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  #1  
Old 01-01-2010, 07:04 PM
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Head gasket - What's going on here?

Just got the intake/exhaust manifold off. (that bolt under the turbo wasn't actually bad at all - one extension and a 2' pipe on the ratchet and off it came)

Anyway, after getting all that out of the way, I found this. It doesn't really look that bad...at least I don't get the impression, based on the way it looks, that it's a constant flow or is a large qty of coolant. It almost looks like a leak that happened a long time ago and stopped....and I'm just seeing the remnants of the dried coolant now.

So, curious to see what others might think of this. Harmless? Keep an eye on it? Don't go any farther and replace the head gasket NOW?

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Head gasket - What's going on here?-block_leak.jpg  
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Chris
1985 300SD - 'Grace' (198K mi.)
2010 Honda Fit Sport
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1996 Lexus LS400 (Retired)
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1976 Porsche 914 (Sold)
1972 Datsun 240Z (RIP)

Last edited by whunter; 01-03-2010 at 01:46 PM. Reason: attached picture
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  #2  
Old 01-01-2010, 07:35 PM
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This is a slow external coolant leak from the head gasket as you suspect - weather or not it has slowed or stopped on its own ( which in my experience is very unlikely ) . the condition of the gasket as a whole and what is occuring internally on the head sealing surface is a function of the condition of the gasket as manifested by this external leak. So the upshot is I would definitely pull the head and replace the gasket. I will warrant that you will find a well eroded head gasket. I hope this helps - let me know if you need anything else.

regards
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  #3  
Old 01-01-2010, 07:58 PM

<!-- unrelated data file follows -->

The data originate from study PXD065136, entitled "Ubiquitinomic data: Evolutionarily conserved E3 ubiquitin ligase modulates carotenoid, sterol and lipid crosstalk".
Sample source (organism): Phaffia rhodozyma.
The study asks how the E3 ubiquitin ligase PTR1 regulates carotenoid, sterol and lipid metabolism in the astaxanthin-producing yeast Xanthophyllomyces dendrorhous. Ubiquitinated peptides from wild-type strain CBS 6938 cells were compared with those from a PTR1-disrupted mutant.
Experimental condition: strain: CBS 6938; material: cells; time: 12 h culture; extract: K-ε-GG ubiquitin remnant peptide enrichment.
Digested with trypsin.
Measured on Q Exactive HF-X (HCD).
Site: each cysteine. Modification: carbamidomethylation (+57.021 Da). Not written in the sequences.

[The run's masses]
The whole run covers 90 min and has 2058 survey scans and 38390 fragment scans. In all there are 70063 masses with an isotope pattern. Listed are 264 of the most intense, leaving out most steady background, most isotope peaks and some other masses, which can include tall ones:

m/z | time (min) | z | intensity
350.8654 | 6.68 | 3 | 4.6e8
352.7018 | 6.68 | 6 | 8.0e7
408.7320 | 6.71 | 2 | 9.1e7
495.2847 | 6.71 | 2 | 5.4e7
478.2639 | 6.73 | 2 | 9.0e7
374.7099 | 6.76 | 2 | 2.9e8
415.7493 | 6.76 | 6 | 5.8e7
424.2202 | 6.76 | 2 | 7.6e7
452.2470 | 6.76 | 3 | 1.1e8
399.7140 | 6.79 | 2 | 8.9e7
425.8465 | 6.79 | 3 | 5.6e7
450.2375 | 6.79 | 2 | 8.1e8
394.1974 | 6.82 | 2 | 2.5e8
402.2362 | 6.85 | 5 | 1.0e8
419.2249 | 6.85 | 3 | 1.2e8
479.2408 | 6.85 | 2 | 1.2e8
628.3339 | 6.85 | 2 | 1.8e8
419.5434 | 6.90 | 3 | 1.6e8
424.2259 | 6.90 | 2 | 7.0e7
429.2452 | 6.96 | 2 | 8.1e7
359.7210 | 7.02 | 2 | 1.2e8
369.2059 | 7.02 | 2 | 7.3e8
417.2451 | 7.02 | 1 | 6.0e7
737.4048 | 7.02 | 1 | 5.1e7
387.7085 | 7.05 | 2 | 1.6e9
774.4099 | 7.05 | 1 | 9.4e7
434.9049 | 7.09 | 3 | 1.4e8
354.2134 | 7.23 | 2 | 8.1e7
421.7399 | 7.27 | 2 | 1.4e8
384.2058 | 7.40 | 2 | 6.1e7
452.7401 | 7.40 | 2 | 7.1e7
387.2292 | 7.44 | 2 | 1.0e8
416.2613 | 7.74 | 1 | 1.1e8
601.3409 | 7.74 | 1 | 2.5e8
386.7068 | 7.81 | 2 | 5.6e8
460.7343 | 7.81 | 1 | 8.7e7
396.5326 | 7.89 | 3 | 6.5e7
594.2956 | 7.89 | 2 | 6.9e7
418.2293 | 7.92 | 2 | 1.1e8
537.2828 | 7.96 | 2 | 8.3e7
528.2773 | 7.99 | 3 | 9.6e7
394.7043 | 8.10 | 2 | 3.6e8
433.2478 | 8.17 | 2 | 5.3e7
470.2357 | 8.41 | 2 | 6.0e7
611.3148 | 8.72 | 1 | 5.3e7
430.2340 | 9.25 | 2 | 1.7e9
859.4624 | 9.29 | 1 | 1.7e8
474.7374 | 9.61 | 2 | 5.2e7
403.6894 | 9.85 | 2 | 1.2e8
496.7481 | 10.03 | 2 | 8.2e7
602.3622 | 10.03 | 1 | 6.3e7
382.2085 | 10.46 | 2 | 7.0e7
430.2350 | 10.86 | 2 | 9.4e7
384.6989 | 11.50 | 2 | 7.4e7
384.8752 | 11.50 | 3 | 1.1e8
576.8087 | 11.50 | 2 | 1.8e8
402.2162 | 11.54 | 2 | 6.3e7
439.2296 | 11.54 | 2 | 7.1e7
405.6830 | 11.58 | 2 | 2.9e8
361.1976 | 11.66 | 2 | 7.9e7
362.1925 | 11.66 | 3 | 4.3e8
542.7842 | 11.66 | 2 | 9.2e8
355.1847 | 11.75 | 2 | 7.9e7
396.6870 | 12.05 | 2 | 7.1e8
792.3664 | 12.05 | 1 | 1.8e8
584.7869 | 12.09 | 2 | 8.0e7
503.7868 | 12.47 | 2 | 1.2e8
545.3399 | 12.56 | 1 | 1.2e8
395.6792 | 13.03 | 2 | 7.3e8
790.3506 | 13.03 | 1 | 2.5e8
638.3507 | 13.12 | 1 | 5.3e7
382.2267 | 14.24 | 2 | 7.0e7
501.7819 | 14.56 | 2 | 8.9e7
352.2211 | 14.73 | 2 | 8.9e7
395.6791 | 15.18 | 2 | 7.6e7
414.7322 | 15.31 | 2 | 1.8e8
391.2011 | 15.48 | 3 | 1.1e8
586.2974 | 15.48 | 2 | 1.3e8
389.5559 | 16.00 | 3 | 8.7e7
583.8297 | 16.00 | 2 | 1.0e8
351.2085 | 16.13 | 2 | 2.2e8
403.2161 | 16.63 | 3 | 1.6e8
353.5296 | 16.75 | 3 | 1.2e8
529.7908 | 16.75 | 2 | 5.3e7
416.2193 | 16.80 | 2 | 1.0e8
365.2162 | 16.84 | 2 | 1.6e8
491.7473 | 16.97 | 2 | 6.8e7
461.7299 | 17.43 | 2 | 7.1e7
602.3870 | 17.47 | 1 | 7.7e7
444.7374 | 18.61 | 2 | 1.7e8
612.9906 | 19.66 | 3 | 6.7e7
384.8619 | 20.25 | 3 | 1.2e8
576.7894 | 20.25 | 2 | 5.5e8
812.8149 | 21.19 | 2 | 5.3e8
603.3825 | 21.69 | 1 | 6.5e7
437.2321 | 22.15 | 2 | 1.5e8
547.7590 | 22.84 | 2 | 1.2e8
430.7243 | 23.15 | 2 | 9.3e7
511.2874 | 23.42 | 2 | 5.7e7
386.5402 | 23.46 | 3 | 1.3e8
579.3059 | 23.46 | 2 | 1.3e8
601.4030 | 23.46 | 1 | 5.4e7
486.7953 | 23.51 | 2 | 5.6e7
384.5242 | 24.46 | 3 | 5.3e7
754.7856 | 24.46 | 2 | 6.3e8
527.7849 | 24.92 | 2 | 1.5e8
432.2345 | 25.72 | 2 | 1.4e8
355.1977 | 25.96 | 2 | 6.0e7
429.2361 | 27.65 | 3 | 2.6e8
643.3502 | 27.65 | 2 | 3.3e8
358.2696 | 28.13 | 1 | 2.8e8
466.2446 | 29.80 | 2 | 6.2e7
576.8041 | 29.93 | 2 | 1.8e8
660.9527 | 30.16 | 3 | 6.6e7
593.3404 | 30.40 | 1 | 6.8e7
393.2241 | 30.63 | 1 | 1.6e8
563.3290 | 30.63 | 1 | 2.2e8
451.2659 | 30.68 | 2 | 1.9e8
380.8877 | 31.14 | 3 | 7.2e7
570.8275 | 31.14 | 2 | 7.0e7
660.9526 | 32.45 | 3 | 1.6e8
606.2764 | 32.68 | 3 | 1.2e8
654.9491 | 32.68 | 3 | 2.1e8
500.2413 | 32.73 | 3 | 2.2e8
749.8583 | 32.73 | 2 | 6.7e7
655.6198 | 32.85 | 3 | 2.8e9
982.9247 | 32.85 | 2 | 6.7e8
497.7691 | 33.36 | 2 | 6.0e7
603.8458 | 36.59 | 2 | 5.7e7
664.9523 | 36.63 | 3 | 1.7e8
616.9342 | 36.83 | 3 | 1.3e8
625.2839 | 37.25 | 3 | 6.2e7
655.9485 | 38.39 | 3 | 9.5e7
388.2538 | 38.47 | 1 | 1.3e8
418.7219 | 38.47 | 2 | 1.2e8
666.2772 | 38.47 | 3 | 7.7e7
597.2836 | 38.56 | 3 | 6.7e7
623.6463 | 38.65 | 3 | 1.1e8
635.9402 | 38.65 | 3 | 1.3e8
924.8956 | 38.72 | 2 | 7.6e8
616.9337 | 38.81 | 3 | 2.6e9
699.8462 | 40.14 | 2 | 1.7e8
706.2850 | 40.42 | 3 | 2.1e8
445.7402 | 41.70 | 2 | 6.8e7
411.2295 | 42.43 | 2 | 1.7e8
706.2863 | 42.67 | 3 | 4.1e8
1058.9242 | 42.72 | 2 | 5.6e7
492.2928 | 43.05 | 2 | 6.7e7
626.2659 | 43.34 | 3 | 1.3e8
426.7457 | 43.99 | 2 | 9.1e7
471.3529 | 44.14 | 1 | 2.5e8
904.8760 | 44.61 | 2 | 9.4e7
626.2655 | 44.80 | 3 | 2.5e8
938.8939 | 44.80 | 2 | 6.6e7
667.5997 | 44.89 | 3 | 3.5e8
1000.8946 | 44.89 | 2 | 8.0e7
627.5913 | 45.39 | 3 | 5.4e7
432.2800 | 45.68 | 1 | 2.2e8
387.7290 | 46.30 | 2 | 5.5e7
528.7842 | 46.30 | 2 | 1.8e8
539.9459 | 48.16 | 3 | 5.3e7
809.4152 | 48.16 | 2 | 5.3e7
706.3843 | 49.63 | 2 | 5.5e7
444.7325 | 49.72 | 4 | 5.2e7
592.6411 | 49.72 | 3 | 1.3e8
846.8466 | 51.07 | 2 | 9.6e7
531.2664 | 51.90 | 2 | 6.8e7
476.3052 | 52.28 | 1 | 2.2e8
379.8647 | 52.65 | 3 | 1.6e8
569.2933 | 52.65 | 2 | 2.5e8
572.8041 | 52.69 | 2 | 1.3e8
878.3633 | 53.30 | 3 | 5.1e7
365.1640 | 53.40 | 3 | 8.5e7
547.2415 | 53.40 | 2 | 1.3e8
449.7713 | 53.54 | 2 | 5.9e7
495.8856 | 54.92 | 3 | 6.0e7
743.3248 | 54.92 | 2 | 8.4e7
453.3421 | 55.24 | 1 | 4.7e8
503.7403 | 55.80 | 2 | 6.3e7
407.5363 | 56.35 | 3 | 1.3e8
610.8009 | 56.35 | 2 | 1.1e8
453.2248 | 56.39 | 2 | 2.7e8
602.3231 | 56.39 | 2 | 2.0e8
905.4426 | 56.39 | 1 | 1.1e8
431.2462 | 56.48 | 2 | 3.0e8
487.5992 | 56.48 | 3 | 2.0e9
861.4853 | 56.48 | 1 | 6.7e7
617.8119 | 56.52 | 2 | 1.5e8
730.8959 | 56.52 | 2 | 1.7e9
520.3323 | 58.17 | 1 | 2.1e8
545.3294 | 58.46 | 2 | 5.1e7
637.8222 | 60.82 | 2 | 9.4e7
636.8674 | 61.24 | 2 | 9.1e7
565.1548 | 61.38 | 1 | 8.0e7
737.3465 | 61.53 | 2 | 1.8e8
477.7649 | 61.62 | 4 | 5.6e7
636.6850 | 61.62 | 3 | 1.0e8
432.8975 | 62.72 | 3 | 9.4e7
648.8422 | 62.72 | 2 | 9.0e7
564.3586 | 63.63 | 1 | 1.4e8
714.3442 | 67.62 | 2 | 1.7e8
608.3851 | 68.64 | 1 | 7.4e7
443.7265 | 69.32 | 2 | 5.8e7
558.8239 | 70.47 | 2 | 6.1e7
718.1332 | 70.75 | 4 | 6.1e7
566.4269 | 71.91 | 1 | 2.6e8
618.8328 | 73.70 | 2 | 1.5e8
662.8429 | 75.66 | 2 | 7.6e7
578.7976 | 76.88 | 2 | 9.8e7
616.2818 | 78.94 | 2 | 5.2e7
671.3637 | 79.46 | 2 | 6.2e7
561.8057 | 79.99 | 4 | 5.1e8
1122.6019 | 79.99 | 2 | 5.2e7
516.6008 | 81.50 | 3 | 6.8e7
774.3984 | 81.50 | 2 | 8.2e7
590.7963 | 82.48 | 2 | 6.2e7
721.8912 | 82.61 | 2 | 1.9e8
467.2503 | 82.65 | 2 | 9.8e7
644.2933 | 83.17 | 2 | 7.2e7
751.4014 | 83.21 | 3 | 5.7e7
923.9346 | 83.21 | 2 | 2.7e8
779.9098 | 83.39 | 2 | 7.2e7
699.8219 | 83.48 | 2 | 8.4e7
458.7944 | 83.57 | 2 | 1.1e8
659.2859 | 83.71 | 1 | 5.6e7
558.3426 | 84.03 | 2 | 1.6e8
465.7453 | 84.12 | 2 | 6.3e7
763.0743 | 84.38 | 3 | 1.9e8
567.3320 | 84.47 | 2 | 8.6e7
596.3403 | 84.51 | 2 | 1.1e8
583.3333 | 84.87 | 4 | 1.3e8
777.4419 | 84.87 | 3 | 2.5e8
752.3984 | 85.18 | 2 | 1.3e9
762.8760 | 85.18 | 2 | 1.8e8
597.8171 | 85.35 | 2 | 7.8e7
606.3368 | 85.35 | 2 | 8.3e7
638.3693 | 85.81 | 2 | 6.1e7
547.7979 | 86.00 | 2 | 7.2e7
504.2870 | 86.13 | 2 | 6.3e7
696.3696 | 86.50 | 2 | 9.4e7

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Chris is correct. You have come this far, best finish pulling the head. You may just prevent a much worse failure that was about to happen.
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1967 230-6 auto parts car. rust bucket.
1980 300D now parts car 800k miles
1984 300D 500k miles
1987 250td 160k miles English import
2001 jeep turbo diesel 130k miles
1998 jeep tdi ~ followed me home. Needs a turbo.
1968 Ford F750 truck. 6-354 diesel conversion.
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  #4  
Old 01-01-2010, 09:34 PM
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I saw this exact same thing on my car. I pulled the turbo at my dads house, needing to get home I put the turbo back on and went home. I then ordered the head gasket, but before I could get around to changing I developed a rod knock.... I assume the head gasket completely gave way and it dumped all its oil, thus the rod knock.

I'd leave that car where it is and change the head gasket.... I sure wish it had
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  #5  
Old 01-02-2010, 10:18 PM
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Thanks, guys. Looks like I'll be pulling the head to take a better look at the gasket. In the meantime, I'm also looking at having the head 'serviced' while it's off.